Banks have far too much tied up in the housing market , together with the real estate industry enabling far too much influence over policy. Mortgage loans are easy bread and butter for the financial industry. Far too much invested in that. Sheer laziness and likely knowledge that tax payers will support bad policy in time of crisis. 

Not a question of doom mongers. The housing industry did decline rapidly in countries like Ireland and Spain. Some areas of USA as well, I believe. As mentioned WA saw considerable price deflation come the decline in resource demand. That has been turned around starting with state government intervention around extensions and later first home buyers yet again. 

If the market is not allowed to find its true worth, due to political intervention, just how will prices adjust?  It should be remembered the historical rate of interest rates is 7%. That used to be the figure suggested to make allowance for in times of lower rates. Usual economic policy has been ditched due to present policy to keep it afloat. 

The truth is property on an international scale is well over priced. It is a drain on the economy, being unproductive and limiting potential, due to high costs of recruiting staff to unaffordable cities.

I can see why stagnation would be the preferred option of many. Never a good feel paying of a mortgage on a property worth twenty per cent less than purchased. But of course once interest rates do head upwards, many will find themselves in a very difficult position.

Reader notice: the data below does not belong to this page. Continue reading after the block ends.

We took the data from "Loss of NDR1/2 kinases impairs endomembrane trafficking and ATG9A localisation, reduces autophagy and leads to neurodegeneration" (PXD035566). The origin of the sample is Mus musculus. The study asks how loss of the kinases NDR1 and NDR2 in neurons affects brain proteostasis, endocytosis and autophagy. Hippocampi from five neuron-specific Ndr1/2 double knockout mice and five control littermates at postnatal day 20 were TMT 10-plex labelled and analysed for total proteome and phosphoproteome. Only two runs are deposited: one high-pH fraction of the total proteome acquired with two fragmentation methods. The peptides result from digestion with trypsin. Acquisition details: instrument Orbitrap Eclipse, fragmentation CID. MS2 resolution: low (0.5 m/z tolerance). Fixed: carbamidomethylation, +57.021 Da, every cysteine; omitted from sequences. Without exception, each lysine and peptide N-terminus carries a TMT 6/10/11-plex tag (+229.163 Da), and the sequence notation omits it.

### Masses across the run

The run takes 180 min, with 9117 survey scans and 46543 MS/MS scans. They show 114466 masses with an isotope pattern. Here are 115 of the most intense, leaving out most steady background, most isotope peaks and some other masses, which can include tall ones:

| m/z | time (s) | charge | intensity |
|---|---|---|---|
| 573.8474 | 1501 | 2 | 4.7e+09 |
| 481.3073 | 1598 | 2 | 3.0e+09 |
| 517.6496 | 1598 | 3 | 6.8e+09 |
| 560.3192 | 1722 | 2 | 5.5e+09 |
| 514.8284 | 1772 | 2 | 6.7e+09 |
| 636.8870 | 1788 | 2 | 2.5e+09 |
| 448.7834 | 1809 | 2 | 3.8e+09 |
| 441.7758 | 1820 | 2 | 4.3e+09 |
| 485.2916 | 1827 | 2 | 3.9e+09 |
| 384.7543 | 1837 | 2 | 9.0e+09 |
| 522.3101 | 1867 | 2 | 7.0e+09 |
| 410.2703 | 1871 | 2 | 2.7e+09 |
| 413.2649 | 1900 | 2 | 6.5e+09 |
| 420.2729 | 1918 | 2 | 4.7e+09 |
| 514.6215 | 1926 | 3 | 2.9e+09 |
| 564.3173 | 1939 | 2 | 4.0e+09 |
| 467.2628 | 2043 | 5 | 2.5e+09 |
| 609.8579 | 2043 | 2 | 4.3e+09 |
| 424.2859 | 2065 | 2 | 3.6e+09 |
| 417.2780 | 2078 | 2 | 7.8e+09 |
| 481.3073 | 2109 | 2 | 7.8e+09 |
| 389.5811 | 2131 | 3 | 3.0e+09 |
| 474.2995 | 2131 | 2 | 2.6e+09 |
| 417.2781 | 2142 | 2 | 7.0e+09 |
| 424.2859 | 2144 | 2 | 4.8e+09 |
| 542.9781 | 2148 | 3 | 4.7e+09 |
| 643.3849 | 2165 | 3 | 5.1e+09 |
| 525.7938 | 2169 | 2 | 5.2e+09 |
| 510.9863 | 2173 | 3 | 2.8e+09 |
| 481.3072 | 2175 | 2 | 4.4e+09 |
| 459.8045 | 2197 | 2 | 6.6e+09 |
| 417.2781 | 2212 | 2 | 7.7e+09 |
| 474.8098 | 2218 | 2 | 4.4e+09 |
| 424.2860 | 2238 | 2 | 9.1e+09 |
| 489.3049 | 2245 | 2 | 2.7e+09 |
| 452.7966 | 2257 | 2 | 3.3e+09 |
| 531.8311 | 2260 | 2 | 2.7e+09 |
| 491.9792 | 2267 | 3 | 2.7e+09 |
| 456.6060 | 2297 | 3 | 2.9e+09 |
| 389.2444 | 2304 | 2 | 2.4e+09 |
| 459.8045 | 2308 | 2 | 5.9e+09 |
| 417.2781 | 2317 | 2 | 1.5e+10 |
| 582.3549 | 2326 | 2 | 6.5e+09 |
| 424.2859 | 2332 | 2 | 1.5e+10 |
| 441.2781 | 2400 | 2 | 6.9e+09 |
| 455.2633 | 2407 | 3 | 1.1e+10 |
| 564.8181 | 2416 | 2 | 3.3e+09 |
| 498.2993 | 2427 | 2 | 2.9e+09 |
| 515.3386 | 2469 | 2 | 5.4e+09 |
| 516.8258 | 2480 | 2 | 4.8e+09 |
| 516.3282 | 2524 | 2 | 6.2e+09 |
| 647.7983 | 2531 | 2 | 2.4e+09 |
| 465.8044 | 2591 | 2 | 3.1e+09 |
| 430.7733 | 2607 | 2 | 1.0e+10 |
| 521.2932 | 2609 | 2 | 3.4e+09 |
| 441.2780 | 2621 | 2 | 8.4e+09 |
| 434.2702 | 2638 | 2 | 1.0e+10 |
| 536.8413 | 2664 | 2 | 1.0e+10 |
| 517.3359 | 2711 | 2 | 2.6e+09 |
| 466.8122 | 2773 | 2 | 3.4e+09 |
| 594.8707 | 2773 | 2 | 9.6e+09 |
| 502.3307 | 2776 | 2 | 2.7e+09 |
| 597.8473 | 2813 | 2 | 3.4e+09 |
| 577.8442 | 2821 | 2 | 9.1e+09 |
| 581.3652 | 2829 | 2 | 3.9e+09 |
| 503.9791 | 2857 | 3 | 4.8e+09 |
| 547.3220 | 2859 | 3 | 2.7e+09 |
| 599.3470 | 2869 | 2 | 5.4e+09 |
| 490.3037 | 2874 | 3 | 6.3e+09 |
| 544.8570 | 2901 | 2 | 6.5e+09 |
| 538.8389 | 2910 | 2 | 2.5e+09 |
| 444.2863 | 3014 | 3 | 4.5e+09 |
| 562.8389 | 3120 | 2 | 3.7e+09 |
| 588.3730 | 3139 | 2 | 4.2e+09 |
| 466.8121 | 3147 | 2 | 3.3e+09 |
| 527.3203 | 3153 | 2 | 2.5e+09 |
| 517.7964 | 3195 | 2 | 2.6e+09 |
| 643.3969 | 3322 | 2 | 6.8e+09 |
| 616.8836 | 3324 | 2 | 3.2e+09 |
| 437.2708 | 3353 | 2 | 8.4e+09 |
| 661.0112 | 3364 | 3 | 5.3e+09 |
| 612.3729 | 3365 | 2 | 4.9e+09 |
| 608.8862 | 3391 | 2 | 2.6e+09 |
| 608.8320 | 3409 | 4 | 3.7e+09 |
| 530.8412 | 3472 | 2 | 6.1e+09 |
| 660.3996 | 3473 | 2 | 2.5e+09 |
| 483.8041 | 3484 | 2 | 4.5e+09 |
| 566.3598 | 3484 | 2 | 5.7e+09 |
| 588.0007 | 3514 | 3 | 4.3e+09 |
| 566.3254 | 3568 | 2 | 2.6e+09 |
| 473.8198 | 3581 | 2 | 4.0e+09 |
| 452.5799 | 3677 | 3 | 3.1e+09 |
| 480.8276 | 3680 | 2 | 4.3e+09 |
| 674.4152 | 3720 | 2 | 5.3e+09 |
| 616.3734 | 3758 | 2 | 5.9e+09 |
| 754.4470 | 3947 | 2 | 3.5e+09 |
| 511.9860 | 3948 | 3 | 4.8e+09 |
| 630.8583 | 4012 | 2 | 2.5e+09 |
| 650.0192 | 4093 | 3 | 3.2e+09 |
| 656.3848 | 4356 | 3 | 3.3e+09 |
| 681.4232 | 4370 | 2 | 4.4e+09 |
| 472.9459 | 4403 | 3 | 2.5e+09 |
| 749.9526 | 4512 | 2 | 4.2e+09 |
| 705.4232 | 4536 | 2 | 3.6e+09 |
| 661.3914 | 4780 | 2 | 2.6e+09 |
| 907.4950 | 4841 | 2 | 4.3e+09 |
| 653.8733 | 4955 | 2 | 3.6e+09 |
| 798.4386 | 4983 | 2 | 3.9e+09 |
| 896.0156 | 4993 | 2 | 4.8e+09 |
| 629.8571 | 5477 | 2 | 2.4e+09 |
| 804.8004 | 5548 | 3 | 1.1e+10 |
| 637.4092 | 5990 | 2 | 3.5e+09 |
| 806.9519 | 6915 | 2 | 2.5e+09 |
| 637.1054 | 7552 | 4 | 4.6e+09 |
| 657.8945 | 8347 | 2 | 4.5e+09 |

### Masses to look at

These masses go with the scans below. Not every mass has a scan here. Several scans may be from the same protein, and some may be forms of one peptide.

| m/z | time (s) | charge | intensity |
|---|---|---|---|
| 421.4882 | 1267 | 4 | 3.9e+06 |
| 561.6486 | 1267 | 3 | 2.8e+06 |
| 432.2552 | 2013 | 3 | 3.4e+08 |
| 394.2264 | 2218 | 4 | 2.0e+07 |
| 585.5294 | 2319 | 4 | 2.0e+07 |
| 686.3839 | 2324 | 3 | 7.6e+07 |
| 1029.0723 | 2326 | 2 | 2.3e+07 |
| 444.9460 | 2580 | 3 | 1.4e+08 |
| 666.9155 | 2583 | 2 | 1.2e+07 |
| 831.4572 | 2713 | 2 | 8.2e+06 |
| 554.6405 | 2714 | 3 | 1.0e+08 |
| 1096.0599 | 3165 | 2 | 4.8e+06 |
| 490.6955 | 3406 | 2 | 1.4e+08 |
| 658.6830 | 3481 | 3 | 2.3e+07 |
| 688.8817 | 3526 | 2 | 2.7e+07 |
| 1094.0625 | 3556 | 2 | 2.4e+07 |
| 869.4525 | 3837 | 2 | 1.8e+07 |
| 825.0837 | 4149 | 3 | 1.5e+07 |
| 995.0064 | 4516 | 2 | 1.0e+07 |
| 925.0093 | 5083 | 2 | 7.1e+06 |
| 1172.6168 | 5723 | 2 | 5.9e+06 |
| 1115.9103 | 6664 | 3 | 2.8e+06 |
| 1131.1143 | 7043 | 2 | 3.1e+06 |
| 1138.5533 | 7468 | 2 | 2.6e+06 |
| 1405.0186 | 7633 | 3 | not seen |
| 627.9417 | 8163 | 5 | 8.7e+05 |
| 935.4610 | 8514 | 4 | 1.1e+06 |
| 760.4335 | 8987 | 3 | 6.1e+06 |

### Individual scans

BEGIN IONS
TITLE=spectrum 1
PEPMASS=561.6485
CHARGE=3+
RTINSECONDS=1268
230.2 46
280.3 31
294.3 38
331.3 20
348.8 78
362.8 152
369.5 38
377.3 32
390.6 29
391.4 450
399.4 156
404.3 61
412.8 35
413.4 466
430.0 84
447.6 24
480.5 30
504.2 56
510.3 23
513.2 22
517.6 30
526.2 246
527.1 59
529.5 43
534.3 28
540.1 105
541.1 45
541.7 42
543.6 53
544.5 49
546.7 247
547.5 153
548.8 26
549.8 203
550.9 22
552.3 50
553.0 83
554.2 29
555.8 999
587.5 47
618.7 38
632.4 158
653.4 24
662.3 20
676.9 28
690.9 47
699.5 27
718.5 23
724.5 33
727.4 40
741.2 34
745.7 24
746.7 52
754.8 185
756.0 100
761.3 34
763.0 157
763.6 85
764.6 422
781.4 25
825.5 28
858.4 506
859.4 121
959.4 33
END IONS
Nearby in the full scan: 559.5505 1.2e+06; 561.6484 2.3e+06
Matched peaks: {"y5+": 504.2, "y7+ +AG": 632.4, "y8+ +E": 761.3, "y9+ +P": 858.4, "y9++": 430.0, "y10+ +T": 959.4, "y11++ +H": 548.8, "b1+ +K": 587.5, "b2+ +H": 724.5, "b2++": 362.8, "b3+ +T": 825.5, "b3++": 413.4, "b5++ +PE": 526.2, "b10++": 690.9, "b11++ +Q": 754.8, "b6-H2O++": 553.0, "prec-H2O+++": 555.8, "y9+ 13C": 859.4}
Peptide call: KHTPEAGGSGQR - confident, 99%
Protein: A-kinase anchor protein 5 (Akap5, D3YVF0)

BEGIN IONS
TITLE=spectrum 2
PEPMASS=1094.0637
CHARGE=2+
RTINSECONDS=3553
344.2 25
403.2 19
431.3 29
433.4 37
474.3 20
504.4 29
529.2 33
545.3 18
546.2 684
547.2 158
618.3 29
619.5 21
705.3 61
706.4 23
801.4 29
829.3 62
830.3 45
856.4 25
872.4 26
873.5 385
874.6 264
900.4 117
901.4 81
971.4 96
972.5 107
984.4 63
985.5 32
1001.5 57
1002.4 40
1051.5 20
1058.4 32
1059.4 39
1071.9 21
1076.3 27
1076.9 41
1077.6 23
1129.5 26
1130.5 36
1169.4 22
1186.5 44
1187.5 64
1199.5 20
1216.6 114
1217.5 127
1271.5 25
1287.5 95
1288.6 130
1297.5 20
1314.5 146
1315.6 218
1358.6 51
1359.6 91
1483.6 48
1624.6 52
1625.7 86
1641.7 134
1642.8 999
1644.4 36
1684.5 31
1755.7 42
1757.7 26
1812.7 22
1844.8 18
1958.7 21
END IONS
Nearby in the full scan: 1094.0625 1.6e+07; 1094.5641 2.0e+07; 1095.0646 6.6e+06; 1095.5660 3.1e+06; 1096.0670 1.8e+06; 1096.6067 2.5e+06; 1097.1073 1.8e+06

But a return to housing for their traditional reason as a place to live in rather than a vehicle to make obscene unearned money from should be welcomed imo. 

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On 11/06/2021 at 18:17, purplealster said:

We bought our property in the Northern Beaches for $960,000 in 2011, knocked down and rebuilt in 2018 for $700,000. We had a crazy stupid offer for our place yesterday which we are going to grab and run run run without a glance back. We will invest the money because there is no way we would even consider buying again with prices being the way they are. When interest rates start rising, there will be many people in trouble and that's when we *may* consider buying again. Have you considered investing your money and renting instead? 

If you love the place though why move just for money. You may never get back what you had.